Mazey’s club rallies for a big Sunday win over Texas – The Gold and Blue Nation Podcast
MORGANTOWN, W.Va. — West Virginia’s relief pitchers put on an absolute show on Sunday.
Chase Smith, Trey Braithwaite and Noah Short helped turn a 2-0 deficit in the first inning into an 8-6 win over Texas. The trio combined for 8.2 innings of work, which is even more impressive if you take a closer at the situations in which they found themselves vs. the Longhorns.
Before the team even arrived at the ballpark, it was prepared to play without Short as he was dealing with an illness. Prior to first pitch, the skipper was caught by surprise when he looked near the WVU bullpen and saw Short dressed and ready.
“He called in sick today and said ‘I don’t think I can make it.’ We got some medicine to him and let him sleep. I told him this is a 1 o’clock game, we’re not going to need ya until at least 3 p.m., so you can sleep until 2 p.m. as far as I care,” head coach Randy Mazey said. “What a great way to end it with a guy who didn’t even plan on coming to the field today.”
Short earned his second save of the season, Braithwaite tallied his third win and Smith had himself a memorable day as well.
The day ended just about as quickly as it started for fifth-year right-hander Zach Bravo. He only faced five batters and gave up two hits and three earned runs. That’s when Mazey signaled for Smith.
“Didn’t intend for Chase to come in that early. I said here you go, man, first inning and he said ‘this is the first time in my career I’ve pitched in the first inning I think,’” Mazey said. “He did his job. To get out of there only giving up the third run in the first inning with one of their best hitters at the plate. If that guy hits a three-run homer or a two-run double it’s a completely different game.”
Smith put a solid 3.1 innings in the books, allowing five hits, two earned runs and struck out two. He tossed 63 pitches, doubling his season-high 32 vs. Baylor. It was also his longest outing as a Mountaineer.
”He was on a pitch count. It was about 400,” Mazey joked after the game. “Yeah, he was going to stay out there. Same as Braithwaite, they were going to stay out there until they were out of gas because beyond Noah, we have to start throwing guys who haven’t really thrown as much.”
Braithwaite, the all-time saves leader in Navy history, relieved Smith in the fourth inning — entering the game about four innings earlier than usual.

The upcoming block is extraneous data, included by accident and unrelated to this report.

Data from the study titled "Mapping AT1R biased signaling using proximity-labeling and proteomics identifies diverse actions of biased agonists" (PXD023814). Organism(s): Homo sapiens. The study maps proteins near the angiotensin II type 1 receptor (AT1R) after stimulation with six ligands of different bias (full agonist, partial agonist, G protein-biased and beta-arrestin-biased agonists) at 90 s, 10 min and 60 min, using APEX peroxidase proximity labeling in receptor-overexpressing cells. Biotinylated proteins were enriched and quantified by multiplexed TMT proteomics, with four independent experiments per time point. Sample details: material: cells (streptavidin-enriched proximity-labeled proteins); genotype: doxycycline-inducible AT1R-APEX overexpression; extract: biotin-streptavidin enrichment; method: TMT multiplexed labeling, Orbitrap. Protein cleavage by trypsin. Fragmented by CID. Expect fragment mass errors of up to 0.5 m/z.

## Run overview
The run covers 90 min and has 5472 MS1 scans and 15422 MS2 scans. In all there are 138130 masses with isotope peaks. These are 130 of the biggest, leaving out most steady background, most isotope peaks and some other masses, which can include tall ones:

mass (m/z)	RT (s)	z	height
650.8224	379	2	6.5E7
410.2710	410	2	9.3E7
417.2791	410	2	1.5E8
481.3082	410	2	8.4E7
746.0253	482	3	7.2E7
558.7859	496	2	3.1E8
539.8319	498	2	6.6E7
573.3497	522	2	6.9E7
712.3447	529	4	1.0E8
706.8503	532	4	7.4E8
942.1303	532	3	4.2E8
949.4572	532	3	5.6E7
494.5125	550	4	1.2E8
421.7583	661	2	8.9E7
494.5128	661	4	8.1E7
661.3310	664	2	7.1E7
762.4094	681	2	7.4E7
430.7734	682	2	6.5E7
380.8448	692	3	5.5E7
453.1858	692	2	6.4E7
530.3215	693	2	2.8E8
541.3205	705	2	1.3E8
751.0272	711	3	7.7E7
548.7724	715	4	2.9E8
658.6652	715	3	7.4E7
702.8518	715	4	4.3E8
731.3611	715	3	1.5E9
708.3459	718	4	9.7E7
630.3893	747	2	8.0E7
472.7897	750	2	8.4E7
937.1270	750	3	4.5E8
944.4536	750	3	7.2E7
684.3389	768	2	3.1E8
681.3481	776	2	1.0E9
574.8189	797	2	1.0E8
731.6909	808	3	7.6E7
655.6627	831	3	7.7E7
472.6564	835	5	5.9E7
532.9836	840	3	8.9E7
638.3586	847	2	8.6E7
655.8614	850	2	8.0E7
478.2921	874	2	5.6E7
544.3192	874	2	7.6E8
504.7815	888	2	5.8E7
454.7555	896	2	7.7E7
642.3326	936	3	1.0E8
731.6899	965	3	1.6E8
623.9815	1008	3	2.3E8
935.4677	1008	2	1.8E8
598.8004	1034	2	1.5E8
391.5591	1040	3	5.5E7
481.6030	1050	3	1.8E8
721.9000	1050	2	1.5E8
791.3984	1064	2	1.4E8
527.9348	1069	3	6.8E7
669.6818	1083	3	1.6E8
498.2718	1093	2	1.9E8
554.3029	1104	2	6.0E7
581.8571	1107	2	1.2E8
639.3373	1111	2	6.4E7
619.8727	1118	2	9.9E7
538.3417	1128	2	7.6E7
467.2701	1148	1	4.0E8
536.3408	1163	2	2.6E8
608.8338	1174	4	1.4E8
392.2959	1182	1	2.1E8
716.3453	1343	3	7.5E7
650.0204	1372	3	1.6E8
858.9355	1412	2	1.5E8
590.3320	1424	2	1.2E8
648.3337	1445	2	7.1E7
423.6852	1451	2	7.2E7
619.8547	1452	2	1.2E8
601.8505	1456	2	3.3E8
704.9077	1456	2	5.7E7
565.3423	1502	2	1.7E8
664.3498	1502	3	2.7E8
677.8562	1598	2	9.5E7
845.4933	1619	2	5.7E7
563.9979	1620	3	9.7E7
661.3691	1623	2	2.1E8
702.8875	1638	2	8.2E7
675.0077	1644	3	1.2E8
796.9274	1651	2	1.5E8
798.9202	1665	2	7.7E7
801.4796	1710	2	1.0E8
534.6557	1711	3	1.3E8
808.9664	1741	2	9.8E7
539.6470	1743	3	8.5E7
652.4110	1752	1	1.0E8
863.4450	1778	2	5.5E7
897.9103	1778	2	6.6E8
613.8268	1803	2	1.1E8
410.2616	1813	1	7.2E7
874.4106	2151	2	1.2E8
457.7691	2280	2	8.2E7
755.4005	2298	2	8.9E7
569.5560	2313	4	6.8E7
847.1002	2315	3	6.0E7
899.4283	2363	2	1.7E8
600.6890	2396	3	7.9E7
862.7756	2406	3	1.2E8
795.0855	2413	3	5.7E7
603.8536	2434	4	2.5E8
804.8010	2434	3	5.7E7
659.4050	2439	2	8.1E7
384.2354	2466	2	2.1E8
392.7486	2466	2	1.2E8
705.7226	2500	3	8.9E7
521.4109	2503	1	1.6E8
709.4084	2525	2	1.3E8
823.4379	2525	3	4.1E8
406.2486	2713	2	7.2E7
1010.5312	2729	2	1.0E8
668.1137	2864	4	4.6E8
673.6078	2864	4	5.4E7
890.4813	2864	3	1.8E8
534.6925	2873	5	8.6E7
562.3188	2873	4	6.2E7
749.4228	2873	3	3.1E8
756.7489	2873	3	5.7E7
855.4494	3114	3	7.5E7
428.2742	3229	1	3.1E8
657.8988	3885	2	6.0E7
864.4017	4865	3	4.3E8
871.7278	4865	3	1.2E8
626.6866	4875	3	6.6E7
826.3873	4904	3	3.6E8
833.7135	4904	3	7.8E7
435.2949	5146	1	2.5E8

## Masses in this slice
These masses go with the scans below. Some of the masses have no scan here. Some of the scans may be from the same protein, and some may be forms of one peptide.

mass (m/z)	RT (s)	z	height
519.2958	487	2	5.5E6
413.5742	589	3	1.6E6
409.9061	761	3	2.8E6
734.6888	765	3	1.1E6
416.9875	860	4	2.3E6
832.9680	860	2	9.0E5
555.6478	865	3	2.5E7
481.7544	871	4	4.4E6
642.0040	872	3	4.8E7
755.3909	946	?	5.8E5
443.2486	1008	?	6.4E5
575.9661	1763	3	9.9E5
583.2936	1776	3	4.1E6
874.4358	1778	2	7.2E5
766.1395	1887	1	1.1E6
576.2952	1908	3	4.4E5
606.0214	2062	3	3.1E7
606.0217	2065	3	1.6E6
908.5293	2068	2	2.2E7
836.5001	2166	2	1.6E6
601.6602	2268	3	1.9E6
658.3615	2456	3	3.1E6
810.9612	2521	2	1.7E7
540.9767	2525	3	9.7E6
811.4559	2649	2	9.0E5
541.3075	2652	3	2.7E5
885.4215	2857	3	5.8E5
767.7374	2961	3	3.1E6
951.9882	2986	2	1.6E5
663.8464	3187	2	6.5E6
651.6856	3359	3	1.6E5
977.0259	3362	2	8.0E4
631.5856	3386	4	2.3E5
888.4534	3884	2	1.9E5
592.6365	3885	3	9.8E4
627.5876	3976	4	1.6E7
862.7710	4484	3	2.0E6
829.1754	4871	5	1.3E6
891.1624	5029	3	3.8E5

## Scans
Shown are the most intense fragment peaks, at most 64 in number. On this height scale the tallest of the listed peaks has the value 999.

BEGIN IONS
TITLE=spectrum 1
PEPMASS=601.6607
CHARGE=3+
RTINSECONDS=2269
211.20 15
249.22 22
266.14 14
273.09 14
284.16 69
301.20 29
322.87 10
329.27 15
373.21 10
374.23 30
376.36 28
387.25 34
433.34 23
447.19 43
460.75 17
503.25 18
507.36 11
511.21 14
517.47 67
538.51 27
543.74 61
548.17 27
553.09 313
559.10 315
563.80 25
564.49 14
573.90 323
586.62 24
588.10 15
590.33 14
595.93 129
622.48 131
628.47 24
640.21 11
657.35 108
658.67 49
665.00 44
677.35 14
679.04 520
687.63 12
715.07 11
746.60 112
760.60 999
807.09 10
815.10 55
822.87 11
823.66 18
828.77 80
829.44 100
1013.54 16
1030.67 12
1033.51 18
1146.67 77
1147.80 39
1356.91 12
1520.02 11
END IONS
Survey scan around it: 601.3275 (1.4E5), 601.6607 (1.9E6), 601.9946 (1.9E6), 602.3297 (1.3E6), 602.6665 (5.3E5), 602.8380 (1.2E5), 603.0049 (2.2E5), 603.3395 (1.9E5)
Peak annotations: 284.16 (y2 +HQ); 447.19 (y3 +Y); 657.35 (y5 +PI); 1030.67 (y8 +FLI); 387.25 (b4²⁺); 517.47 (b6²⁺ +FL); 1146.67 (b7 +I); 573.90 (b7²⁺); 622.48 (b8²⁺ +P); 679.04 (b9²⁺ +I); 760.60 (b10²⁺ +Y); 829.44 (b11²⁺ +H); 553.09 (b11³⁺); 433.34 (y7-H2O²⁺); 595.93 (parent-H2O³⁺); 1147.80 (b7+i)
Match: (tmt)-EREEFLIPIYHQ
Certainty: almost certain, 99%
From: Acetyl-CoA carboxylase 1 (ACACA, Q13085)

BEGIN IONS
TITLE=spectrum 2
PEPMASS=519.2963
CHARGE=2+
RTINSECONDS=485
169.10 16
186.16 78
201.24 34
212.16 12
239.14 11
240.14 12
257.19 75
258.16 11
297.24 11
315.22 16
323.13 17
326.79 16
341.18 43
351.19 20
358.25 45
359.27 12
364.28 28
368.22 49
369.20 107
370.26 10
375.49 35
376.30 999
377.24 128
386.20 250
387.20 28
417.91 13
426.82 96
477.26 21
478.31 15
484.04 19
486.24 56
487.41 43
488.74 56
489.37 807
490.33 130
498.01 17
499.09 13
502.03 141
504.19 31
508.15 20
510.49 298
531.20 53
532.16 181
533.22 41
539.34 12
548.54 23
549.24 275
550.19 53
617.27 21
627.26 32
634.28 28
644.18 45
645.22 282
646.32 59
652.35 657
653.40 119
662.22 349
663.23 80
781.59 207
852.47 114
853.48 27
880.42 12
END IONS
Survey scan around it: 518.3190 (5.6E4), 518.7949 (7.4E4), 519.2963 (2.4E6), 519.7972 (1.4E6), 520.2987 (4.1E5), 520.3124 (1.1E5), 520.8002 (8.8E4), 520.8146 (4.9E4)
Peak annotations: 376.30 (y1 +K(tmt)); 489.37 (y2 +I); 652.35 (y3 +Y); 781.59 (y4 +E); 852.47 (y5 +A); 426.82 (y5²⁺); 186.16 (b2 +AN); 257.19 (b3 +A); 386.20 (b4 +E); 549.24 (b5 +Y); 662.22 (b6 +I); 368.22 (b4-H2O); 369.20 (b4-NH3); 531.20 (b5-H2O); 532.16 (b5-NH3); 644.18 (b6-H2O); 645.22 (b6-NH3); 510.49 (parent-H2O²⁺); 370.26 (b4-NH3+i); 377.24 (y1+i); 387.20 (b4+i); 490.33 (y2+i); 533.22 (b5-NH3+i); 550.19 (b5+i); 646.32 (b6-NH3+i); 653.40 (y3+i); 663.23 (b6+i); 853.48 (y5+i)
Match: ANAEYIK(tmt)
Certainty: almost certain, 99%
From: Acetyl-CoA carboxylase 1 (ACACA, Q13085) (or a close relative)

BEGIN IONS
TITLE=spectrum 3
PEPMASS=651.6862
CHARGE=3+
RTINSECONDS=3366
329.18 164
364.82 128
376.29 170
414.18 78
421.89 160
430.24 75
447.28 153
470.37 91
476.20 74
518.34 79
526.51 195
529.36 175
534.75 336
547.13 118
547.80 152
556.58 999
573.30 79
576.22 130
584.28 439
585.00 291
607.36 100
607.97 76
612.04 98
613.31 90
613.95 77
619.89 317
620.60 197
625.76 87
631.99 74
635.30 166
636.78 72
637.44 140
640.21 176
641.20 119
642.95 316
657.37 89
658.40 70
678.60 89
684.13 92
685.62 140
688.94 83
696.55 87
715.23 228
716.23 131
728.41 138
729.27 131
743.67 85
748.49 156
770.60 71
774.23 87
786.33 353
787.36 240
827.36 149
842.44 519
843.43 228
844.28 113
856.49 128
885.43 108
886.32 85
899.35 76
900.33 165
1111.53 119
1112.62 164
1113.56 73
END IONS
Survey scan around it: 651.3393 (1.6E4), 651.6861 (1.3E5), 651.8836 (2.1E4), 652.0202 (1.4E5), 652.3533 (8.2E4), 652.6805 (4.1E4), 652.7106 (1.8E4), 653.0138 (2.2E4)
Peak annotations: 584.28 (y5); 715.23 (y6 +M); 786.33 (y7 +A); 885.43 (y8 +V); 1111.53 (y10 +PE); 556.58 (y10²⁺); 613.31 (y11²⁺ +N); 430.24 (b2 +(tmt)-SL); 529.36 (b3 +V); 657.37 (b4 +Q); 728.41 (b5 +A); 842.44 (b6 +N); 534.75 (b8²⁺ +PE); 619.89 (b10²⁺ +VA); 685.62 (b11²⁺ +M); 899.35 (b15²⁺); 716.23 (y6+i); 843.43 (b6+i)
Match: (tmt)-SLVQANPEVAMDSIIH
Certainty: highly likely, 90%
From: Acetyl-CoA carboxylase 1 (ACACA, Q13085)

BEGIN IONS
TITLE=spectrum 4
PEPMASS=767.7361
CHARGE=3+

“It was a little surprising. I hadn’t done that in a while but it ended up working out for us,” Braithwaite said.
Something else that he isn’t used to: 4.1 innings of work. The longest appearance he’d made this season prior to Sunday was 3.2 innings.
“I think that last time I went that long was in high school, to be honest,” Braithwaite said. “Or my sophomore year at Navy.”
Braithwaite allowed two hits, one unearned run and stuck out four. He walked five batters, including three in a row to load the bases in the top of sixth. That’s where his Navy experience came into play. He got out of the bases-loaded jam by sitting down the next batter and the inning ended with a fly ball to right.
“Maybe a little bit of the military lifestyle I was in. I’m just used to some adversity and that translated here,” Braithwaite said.
He faced one batter in the ninth before Short entered the game. He was ready to finish out his career-long outing, but as soon as he saw the skipper head toward the mound, he knew he didn’t even have a chance to put up a fight.
“I still wanted it. I know he was probably worried about my pitch count, but I wanted it,” Braithwaite said. “He already pointed to the bullpen by the time he got here. I think he knew if he would have got to me I would have said ‘no, no, no’ so he already pointed before he got to me,” Braithwaite said.
He finished with 85 pitches. His prior season-high was 51 vs. TCU.
So, we’ve seen Braithwaite close out games, and now, we’ve seen him come in early. Does that mean he’s ready to continue with his new experiences as a Mountaineer?
“Start one? I’m ready for it. If he gives me the ball, I’m out there,” he said.
All jokes aside, for a pitching staff that has seen its fair share of struggles this season, it also proved what it is capable of against the league’s hottest hitting team.
“Chase, Trey and Noah hadn’t pitched at all this weekend, so they were fresh. We couldn’t stand there and let them score five or six before we brought those guys in,” Mazey said. “They all did an unbelievable job.”